Kim Kardashian shopping with her mother in 2010.
Kim Kardashian shopping with her mother in 2010. - 
Listen To The Story

Next month, the U.S. economy is going to look a lot bigger. Not because it's growing any faster, but because economists are going to measure it differently.

Right now, gross domestic product, or GDP, doesn't include intellectual property or intangible products like royalites from movies and music.  

You want to really stump an economist? Ask him what his favorite movie is. I asked Brent Moulton. He 's an economist at the Bureau of Economic Analysis, which measures the U.S. economy.

His answer: “You’re asking tough questions here.”

I never did find out what Moulton's favorite film is. But he did tell me the most recent movie he saw: "Monsters University."

There’s a reason I was asking Moulton those tough movie questions. The Bureau is giving a much-needed Hollywood facelift to the way it measures economic output. And Moulton is the surgeon. Right now, the Bureau only counts tangible products -- things like cars and washing machines -- when measuring the Gross Domestic Product, or GDP. Sales of movie tickets, songs and books counted. But Moulton says the Bureau didn’t measure research and development costs for those products.

“That would include things like salaries paid to actors or people doing special effects,” he says.

The Bureau is going to unveil its facelift on July 31, with a slew of new numbers. The economy is going to look a lot bigger, according to economist Joel Prakken of Macroeconomic Advisers.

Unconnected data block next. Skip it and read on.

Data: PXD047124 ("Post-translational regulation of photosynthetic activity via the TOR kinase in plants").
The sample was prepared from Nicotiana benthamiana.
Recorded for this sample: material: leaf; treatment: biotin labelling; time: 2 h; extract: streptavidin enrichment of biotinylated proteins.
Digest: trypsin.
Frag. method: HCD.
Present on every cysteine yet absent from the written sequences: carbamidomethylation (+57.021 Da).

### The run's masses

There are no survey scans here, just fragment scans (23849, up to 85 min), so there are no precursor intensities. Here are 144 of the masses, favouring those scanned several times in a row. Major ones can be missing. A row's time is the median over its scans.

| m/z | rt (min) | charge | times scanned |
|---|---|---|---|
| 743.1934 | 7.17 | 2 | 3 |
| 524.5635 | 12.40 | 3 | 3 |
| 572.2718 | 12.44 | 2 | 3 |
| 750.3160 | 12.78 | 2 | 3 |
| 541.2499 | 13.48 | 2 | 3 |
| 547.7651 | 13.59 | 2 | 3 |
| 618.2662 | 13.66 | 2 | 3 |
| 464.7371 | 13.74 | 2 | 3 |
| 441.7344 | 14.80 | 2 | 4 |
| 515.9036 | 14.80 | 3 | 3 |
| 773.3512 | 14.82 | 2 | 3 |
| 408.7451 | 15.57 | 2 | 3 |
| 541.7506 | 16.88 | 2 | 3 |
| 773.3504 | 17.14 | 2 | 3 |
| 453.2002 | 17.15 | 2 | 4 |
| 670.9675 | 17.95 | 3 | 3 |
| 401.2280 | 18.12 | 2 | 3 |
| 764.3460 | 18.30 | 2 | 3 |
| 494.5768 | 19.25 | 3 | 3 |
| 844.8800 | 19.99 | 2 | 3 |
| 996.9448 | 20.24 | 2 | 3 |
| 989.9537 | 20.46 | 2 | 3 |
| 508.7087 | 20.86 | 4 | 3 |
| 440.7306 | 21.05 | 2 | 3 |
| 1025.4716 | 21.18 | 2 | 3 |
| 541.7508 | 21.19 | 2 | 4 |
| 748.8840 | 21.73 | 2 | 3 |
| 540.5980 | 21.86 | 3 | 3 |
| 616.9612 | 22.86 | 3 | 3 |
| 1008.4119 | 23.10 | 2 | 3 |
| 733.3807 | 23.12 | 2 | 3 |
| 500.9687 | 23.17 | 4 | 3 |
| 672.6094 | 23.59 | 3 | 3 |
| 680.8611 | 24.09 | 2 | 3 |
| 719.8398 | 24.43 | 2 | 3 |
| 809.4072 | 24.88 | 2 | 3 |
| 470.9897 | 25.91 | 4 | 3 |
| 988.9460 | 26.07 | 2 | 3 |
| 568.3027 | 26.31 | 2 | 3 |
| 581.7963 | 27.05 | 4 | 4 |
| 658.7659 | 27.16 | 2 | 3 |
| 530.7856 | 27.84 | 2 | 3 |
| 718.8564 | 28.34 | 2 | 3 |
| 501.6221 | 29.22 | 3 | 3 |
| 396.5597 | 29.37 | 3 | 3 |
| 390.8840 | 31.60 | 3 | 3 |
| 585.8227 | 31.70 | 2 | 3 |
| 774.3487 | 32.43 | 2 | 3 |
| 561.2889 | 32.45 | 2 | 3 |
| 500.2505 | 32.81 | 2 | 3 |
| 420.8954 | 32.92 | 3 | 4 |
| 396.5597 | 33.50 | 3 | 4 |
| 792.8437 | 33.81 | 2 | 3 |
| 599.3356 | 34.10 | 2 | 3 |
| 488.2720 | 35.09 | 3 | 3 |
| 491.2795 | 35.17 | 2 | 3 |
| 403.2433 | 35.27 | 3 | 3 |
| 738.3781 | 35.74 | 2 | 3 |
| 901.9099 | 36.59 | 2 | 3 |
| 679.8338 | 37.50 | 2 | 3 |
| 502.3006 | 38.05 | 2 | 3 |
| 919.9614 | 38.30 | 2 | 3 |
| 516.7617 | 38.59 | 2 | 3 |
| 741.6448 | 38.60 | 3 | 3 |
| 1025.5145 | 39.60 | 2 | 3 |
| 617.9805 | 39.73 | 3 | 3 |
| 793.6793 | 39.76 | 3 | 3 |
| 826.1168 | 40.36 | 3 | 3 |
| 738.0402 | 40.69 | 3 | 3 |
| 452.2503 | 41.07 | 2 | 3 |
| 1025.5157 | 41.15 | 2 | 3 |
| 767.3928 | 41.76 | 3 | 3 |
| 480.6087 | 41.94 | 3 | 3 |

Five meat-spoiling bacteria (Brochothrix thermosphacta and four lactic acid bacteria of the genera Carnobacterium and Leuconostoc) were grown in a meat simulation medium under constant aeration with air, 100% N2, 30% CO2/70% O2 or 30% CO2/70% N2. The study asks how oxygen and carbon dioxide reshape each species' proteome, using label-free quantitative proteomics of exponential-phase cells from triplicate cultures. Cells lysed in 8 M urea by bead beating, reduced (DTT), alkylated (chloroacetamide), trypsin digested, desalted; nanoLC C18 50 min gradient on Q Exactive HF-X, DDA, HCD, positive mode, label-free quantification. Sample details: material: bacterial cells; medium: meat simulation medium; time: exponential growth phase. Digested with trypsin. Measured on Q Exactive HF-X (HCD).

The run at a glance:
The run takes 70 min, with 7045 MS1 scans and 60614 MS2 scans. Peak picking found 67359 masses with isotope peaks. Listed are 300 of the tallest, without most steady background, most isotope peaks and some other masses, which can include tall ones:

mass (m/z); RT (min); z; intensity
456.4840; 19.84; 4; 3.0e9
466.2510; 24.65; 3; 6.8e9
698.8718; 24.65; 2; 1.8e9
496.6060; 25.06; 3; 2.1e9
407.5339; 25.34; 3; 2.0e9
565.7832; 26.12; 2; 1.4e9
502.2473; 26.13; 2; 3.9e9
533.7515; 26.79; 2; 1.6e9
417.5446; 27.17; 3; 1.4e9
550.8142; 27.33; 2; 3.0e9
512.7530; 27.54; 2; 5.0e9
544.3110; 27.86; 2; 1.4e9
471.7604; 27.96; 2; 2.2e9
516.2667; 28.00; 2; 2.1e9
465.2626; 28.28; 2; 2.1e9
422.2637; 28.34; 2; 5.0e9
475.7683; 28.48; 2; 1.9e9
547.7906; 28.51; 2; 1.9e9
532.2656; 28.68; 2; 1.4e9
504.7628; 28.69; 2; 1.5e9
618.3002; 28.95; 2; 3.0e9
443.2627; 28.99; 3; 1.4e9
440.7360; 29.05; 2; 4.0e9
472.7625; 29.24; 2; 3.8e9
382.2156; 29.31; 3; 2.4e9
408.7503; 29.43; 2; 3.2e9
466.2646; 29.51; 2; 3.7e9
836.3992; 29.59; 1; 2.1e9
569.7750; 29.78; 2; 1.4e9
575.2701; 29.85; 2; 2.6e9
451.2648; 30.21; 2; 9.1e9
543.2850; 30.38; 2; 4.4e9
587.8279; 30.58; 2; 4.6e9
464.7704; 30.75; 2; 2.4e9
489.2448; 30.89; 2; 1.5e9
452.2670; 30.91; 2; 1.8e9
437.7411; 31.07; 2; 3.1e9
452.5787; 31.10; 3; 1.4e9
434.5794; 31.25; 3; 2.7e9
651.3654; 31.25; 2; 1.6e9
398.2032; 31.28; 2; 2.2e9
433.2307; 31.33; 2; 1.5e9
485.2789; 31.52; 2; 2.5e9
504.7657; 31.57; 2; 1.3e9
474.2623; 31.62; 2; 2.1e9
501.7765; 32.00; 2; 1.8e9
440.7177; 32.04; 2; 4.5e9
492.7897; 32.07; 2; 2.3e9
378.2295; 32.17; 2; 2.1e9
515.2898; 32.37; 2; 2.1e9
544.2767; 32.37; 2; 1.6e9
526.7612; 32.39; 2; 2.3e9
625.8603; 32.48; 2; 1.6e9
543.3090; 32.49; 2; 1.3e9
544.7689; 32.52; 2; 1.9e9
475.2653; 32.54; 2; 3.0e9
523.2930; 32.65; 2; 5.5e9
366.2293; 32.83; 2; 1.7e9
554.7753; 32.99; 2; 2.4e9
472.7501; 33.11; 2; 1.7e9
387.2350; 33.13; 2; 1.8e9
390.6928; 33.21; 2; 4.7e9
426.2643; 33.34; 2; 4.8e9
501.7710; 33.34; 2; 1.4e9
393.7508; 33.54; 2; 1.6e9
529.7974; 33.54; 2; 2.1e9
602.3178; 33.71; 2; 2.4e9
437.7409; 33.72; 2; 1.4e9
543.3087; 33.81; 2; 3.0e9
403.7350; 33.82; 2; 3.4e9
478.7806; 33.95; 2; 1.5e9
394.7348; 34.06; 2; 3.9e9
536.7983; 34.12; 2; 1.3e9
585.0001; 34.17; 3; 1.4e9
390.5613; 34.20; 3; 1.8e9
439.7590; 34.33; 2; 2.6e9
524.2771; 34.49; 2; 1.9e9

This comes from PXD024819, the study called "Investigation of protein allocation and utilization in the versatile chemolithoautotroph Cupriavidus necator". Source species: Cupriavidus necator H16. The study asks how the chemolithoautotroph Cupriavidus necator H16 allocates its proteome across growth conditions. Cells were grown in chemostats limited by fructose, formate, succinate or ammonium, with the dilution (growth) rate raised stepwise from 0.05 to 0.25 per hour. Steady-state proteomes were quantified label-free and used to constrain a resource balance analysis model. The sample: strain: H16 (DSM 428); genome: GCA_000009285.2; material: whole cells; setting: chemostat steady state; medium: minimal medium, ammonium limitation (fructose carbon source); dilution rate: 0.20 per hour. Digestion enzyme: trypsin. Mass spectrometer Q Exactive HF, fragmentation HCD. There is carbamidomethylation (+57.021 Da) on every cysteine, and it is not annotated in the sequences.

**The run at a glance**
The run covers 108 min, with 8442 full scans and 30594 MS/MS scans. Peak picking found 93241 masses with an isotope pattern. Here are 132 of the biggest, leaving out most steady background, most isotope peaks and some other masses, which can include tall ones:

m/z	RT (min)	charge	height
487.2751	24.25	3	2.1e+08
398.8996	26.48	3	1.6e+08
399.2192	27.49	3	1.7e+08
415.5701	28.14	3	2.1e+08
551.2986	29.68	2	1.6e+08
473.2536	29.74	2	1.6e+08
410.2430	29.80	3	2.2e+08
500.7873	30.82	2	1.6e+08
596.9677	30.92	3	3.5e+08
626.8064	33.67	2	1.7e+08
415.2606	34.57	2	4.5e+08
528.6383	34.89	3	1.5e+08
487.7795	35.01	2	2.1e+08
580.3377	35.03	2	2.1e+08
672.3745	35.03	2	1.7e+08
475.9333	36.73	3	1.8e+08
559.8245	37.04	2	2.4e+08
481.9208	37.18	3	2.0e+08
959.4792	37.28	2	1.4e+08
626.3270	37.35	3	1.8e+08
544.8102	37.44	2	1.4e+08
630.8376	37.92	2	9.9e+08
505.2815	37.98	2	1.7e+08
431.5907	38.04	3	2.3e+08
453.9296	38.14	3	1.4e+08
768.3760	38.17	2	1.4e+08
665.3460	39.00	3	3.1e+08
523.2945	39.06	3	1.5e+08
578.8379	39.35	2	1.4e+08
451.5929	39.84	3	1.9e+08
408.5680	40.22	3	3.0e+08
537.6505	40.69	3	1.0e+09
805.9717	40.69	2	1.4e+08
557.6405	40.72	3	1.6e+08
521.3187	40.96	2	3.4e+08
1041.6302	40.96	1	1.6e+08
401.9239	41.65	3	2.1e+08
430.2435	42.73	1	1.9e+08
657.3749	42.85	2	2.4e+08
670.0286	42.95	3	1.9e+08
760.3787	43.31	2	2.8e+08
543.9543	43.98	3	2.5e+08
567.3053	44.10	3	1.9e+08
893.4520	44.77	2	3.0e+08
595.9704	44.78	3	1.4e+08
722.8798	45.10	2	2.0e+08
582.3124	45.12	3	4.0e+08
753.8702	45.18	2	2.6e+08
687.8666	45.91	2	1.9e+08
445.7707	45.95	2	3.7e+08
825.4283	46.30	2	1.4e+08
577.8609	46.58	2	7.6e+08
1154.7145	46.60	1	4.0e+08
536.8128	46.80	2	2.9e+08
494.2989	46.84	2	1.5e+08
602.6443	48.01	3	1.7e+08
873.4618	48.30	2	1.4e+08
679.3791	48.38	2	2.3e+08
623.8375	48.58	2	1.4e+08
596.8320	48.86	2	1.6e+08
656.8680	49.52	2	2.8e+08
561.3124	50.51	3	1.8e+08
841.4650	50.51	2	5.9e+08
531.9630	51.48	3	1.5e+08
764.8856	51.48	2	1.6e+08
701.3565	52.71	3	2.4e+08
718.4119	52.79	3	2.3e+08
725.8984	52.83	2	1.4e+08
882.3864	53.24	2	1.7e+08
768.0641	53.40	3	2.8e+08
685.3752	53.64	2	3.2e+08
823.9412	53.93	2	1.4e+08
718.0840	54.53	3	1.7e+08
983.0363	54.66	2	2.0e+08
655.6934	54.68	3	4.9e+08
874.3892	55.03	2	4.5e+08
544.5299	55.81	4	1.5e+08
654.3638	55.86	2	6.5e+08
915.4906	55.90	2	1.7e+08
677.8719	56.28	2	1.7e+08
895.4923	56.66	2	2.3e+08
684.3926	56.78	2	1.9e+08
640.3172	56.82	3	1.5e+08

“There will be an upward revision in the level of GDP that’s several hundreds of billions of dollars," he says.

But, the economy isn’t growing any faster. We’re just measuring more of it. Dan Sichel teaches economics at Wellesley College.

“It’s as if we had not counted Alabama as part of the economy," he says. "And suddenly one day we realized we should start counting Alabama.”

And why didn’t we start counting everything sooner? It’s complicated. It’s taken the Bureau of Economic Analysis 10 years to come up with its new accounting model. 

“I think the best compliment I can give is not to say how much your programs have taught me (a ton), but how much Marketplace has motivated me to go out and teach myself.” – Michael in Arlington, VA

As a nonprofit news organization, what matters to us is the same thing that matters to you: being a source for trustworthy, independent news that makes people smarter about business and the economy. So if Marketplace has helped you understand the economy better, make more informed financial decisions or just encouraged you to think differently, we’re asking you to give a little something back.

Become a Marketplace Investor today – in whatever amount is right for you – and keep public service journalism strong. We’re grateful for your support.